Professor Ko had nine years of academic administrative experience, with the first two at Carnegie Mellon and the last seven at CityU. As the key person charged to improve education at these two institutions, he directed activities in student recruitment and admissions, student development, student residence, curriculum design, quality assurance, and faculty development. He was particularly interested in developing an outcome-based approach to enhance student learning.
Serving as Chairman of the Curriculum Development Council and a member of the Quality Assurance Council of the University Grants Committee, Education Commission, and Advisory Committee on Teacher Education and Qualifications of the HKSAR Government, Professor Ko was deeply involved in the formulation and implementation of education policies in Hong Kong at all levels. He was also a council member of the Hong Kong Council for Accreditation of Academic and Vocational Qualifications and Hong Kong Institute of Education.
As someone who has spent about half of his life living and working in the US and the other half in Hong Kong, Professor Ko was keenly aware of the importance of being able to work comfortably and effectively across cultures. He created many cross-cultural learning experiences for CityU and HKUST students, including conducting workshops on intercultural communication himself. He also published 7 books and numerous articles on a wide range of educational issues in both English and Chinese since returning to Hong Kong in 1998.
Jeff was born on October 23, 1962 to Irwin and Leila Beck in Brooklyn, New York. He was a vibrant ball of fire with the dedication and intellect to make an ever lasting impact in our society. He earned his doctorate in Inorganic Chemistry from the University of Pennsylvania in 1989, true to his high school prediction. Jeff was a creative and prolific inventor, an inspirational leader, a devoted husband and friend, and a renowned scientist and engineer in his field. The loves of his life were his wife Lisa and sister Shari, game-changing innovation, art collection, and his dogs Pharaoh and Monty.
Jeff’s professional career began at Mobil’s Central Research Laboratory, immediately following his Ph. D. Throughout his career, Jeff made outstanding contributions to the discovery and commercialization of novel catalysts and processes for the production of key petrochemicals and clean fuels. His colleagues describe Jeff as an inspirational visionary who had the uncanny ability to see where the puck was going to be. His groundbreaking research on “liquid-crystal templating” led to the discovery of an entirely new class of tunable mesoporous materials, M41S, with pore sizes in the range of 16 to 100 Å. This discovery is recognized as a major innovation in the scientific community and has spawned a new field of materials chemistry. Technologies based on Jeff’s innovative and practical inventions also revolutionized the production of key petrochemicals, including para-xylene (used in the production of polyester fiber and PET plastics), via advanced catalysts and processes. Jeff was recognized for his excellence in catalysis and materials with numerous national and international awards, including the National Academy of Engineering (one of the highest professional distinctions accorded an engineer), the North American Catalysis Society’s Houdry Award (accorded to the most significant contributor to industrial catalysis), the American Chemical Society’s Heroes of Chemistry Award, and the International Zeolite Association’s Breck Award (accorded to the most significant advance in the field of micro-and meso-porous materials). He was author of nearly 75 US patents, published prolifically, and frequently delivered invited lectures at acclaimed universities and conferences worldwide. Jeff left an indelible mark not only in research, where he led ExxonMobil’s prestigious Corporate Strategic Research, but also in several assignments in the business, including Technical Manager at the Baytown Refinery, and Polyethylene Global Marketing Manager.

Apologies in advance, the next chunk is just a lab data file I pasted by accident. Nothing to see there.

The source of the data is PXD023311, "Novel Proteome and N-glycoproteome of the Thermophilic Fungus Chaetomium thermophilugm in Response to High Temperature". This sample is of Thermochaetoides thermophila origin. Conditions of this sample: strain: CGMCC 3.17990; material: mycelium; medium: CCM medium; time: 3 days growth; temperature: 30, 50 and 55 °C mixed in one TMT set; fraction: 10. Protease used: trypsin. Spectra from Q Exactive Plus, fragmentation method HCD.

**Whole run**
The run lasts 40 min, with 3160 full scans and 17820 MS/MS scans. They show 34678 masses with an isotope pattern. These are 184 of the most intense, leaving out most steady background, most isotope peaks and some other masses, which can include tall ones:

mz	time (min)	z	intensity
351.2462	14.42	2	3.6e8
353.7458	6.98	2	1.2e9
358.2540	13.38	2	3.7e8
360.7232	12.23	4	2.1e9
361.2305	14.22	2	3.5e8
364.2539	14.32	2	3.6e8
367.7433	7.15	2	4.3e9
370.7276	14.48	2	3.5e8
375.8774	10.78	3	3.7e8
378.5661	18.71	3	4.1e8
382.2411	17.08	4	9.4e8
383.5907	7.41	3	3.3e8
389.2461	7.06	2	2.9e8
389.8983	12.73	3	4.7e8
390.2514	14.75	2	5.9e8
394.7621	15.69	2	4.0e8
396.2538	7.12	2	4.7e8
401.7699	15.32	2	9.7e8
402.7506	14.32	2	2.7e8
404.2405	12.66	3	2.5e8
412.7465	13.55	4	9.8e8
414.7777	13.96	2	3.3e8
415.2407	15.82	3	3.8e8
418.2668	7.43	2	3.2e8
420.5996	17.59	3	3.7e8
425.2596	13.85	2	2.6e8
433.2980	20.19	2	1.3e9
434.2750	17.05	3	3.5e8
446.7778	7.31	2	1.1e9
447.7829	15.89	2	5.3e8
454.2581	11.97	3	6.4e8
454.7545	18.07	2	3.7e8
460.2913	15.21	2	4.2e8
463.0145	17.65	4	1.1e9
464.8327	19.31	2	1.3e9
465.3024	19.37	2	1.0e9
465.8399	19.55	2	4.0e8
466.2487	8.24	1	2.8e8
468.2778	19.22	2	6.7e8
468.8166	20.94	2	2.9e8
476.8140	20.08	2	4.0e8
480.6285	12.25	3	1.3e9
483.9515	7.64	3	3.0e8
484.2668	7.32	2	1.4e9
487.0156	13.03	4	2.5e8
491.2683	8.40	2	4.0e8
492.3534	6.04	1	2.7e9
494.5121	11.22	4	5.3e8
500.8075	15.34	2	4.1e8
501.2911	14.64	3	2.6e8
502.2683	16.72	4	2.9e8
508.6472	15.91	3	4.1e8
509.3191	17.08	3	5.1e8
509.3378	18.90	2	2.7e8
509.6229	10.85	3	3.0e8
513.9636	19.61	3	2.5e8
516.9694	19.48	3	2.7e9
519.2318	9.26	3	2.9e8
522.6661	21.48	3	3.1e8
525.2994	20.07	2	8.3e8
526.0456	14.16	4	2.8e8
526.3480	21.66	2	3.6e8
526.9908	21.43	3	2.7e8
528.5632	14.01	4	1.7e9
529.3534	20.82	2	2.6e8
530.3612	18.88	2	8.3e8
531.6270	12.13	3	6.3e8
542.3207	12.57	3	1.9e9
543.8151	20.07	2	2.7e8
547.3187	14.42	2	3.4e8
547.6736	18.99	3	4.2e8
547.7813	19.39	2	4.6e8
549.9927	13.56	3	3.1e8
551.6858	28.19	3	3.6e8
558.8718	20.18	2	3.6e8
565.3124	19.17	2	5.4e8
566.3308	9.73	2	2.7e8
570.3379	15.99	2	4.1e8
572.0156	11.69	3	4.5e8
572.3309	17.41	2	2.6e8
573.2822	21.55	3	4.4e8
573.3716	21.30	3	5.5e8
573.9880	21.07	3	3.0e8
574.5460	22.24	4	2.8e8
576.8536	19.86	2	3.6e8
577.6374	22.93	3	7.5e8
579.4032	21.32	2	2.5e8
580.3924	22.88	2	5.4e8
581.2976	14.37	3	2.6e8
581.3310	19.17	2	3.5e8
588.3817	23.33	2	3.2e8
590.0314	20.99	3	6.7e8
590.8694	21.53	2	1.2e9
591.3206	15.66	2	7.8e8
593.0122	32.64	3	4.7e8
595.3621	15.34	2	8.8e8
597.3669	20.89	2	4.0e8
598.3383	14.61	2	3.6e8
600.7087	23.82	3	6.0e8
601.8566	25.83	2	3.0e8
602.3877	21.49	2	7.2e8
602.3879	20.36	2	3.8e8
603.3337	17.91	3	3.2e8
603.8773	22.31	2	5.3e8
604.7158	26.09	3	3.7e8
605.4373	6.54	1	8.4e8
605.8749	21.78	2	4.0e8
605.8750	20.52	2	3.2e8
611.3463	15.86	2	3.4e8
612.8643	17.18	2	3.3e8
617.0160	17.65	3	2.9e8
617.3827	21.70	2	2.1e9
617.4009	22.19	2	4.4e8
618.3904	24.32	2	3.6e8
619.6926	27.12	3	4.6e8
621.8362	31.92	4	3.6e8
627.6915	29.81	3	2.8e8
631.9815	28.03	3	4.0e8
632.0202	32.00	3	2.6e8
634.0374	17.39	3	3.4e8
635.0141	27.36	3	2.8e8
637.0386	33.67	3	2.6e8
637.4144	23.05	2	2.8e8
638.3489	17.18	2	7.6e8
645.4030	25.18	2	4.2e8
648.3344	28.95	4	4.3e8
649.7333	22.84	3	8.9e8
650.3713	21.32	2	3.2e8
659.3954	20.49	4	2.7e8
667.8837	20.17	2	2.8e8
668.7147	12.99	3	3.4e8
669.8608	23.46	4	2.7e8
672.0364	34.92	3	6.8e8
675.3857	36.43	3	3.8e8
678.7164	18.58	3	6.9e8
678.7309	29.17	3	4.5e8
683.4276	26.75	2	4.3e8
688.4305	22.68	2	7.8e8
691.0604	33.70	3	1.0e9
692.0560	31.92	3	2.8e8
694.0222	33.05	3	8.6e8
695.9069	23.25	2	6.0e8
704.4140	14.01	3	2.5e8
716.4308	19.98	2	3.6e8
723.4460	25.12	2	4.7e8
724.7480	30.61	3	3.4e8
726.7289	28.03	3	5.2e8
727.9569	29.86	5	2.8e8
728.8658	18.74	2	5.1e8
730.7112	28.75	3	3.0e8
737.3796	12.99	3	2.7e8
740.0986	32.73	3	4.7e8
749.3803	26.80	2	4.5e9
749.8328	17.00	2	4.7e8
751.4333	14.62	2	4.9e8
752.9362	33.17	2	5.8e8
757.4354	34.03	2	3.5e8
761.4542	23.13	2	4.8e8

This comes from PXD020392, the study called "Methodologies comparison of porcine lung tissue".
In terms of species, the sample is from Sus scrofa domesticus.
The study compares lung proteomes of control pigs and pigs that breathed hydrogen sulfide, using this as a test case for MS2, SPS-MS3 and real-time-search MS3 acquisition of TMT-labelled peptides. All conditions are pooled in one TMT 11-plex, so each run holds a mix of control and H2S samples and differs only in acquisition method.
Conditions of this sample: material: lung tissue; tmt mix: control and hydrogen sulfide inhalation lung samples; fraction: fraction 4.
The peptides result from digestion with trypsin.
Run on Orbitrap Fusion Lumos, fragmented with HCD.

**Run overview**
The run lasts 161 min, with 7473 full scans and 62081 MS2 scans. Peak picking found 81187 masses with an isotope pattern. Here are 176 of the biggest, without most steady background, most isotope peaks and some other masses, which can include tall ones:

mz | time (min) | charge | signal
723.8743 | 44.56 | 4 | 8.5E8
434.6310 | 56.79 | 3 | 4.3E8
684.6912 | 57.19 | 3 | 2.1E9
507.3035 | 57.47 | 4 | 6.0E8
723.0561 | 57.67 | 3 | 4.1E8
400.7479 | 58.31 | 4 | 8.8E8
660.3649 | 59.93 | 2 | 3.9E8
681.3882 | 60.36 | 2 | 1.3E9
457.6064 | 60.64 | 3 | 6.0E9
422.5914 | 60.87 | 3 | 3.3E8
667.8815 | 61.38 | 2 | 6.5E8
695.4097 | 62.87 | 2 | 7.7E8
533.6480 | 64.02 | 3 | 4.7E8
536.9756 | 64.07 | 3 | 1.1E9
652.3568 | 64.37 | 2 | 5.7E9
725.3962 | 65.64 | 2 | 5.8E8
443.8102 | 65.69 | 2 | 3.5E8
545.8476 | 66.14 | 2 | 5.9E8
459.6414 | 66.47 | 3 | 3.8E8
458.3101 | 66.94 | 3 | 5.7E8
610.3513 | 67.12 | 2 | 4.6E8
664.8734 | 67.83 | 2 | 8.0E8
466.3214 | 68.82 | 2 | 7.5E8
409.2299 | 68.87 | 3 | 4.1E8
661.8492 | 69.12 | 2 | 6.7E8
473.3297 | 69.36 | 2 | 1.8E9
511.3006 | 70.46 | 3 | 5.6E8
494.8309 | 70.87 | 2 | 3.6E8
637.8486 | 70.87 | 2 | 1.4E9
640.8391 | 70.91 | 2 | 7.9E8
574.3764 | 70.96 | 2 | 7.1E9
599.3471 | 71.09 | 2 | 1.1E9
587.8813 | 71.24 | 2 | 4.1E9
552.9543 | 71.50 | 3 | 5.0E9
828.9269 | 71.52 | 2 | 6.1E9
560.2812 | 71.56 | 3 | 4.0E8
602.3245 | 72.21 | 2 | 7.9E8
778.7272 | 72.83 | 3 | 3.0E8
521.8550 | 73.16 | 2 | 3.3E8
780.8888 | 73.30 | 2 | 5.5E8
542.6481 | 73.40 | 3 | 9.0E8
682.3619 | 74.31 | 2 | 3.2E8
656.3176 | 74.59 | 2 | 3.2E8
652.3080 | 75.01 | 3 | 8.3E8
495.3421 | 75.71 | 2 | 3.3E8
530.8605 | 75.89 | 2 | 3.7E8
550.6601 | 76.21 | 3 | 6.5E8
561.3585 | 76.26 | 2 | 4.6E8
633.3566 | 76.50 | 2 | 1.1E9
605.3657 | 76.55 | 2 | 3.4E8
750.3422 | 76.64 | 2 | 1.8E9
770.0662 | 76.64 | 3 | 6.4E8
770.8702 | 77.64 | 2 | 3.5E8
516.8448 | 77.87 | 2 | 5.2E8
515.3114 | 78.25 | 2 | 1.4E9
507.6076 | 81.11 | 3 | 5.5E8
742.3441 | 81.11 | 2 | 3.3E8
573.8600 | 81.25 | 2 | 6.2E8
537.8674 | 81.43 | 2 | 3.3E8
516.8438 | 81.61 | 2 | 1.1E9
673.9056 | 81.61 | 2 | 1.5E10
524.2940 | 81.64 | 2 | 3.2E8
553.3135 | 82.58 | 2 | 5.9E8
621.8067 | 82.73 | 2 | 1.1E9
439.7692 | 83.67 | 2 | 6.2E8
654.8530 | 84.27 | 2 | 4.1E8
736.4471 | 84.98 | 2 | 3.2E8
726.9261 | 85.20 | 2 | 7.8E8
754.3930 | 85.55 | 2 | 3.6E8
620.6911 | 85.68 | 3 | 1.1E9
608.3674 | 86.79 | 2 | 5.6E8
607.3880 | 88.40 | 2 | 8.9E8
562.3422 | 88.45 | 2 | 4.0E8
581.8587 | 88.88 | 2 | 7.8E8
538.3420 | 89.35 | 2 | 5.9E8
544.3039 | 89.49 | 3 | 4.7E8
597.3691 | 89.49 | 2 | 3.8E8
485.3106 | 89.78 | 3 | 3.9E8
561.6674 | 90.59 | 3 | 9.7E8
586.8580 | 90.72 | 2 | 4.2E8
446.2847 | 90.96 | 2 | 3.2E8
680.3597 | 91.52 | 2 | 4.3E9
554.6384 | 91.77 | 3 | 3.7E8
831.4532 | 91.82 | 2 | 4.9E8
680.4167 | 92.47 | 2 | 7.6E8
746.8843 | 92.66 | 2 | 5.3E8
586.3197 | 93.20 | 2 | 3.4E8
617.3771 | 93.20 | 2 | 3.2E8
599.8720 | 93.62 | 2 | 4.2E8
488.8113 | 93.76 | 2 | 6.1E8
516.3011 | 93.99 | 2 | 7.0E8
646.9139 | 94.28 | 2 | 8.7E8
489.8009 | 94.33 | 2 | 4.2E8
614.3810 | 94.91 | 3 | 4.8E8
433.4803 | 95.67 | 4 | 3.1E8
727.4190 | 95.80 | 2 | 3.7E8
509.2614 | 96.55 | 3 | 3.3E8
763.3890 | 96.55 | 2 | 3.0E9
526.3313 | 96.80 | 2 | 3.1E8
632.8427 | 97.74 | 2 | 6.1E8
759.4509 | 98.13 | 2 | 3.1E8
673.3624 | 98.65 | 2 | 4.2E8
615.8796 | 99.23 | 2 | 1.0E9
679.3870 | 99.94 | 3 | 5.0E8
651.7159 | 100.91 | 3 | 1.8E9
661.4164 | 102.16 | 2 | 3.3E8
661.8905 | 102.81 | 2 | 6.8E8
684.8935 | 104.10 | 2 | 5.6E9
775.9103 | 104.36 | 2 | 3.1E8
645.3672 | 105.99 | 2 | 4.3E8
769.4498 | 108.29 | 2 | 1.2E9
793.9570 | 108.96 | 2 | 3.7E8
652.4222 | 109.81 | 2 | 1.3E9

Though taken from this world quite too soon, Jeff’s loved ones can find comfort in knowing that he lived his life fully and the way he wanted. He demanded excellence, did not sit still for mediocrity, and inspired all who were fortunate enough to come to know him. Jeff found his happiest moments spending time with his beloved wife Lisa, and his dogs Pharaoh and Monty. His family, friends, and colleagues will remember him as a remarkable individual. He has taken in his early journey a part of each of us. We feel blessed to have had him with us. Jeff is survived by his wife Lisa, parents Irwin and Leila, sister Shari, and brother Richard.
Please share sympathies, memories, and condolences online at www.mem.com.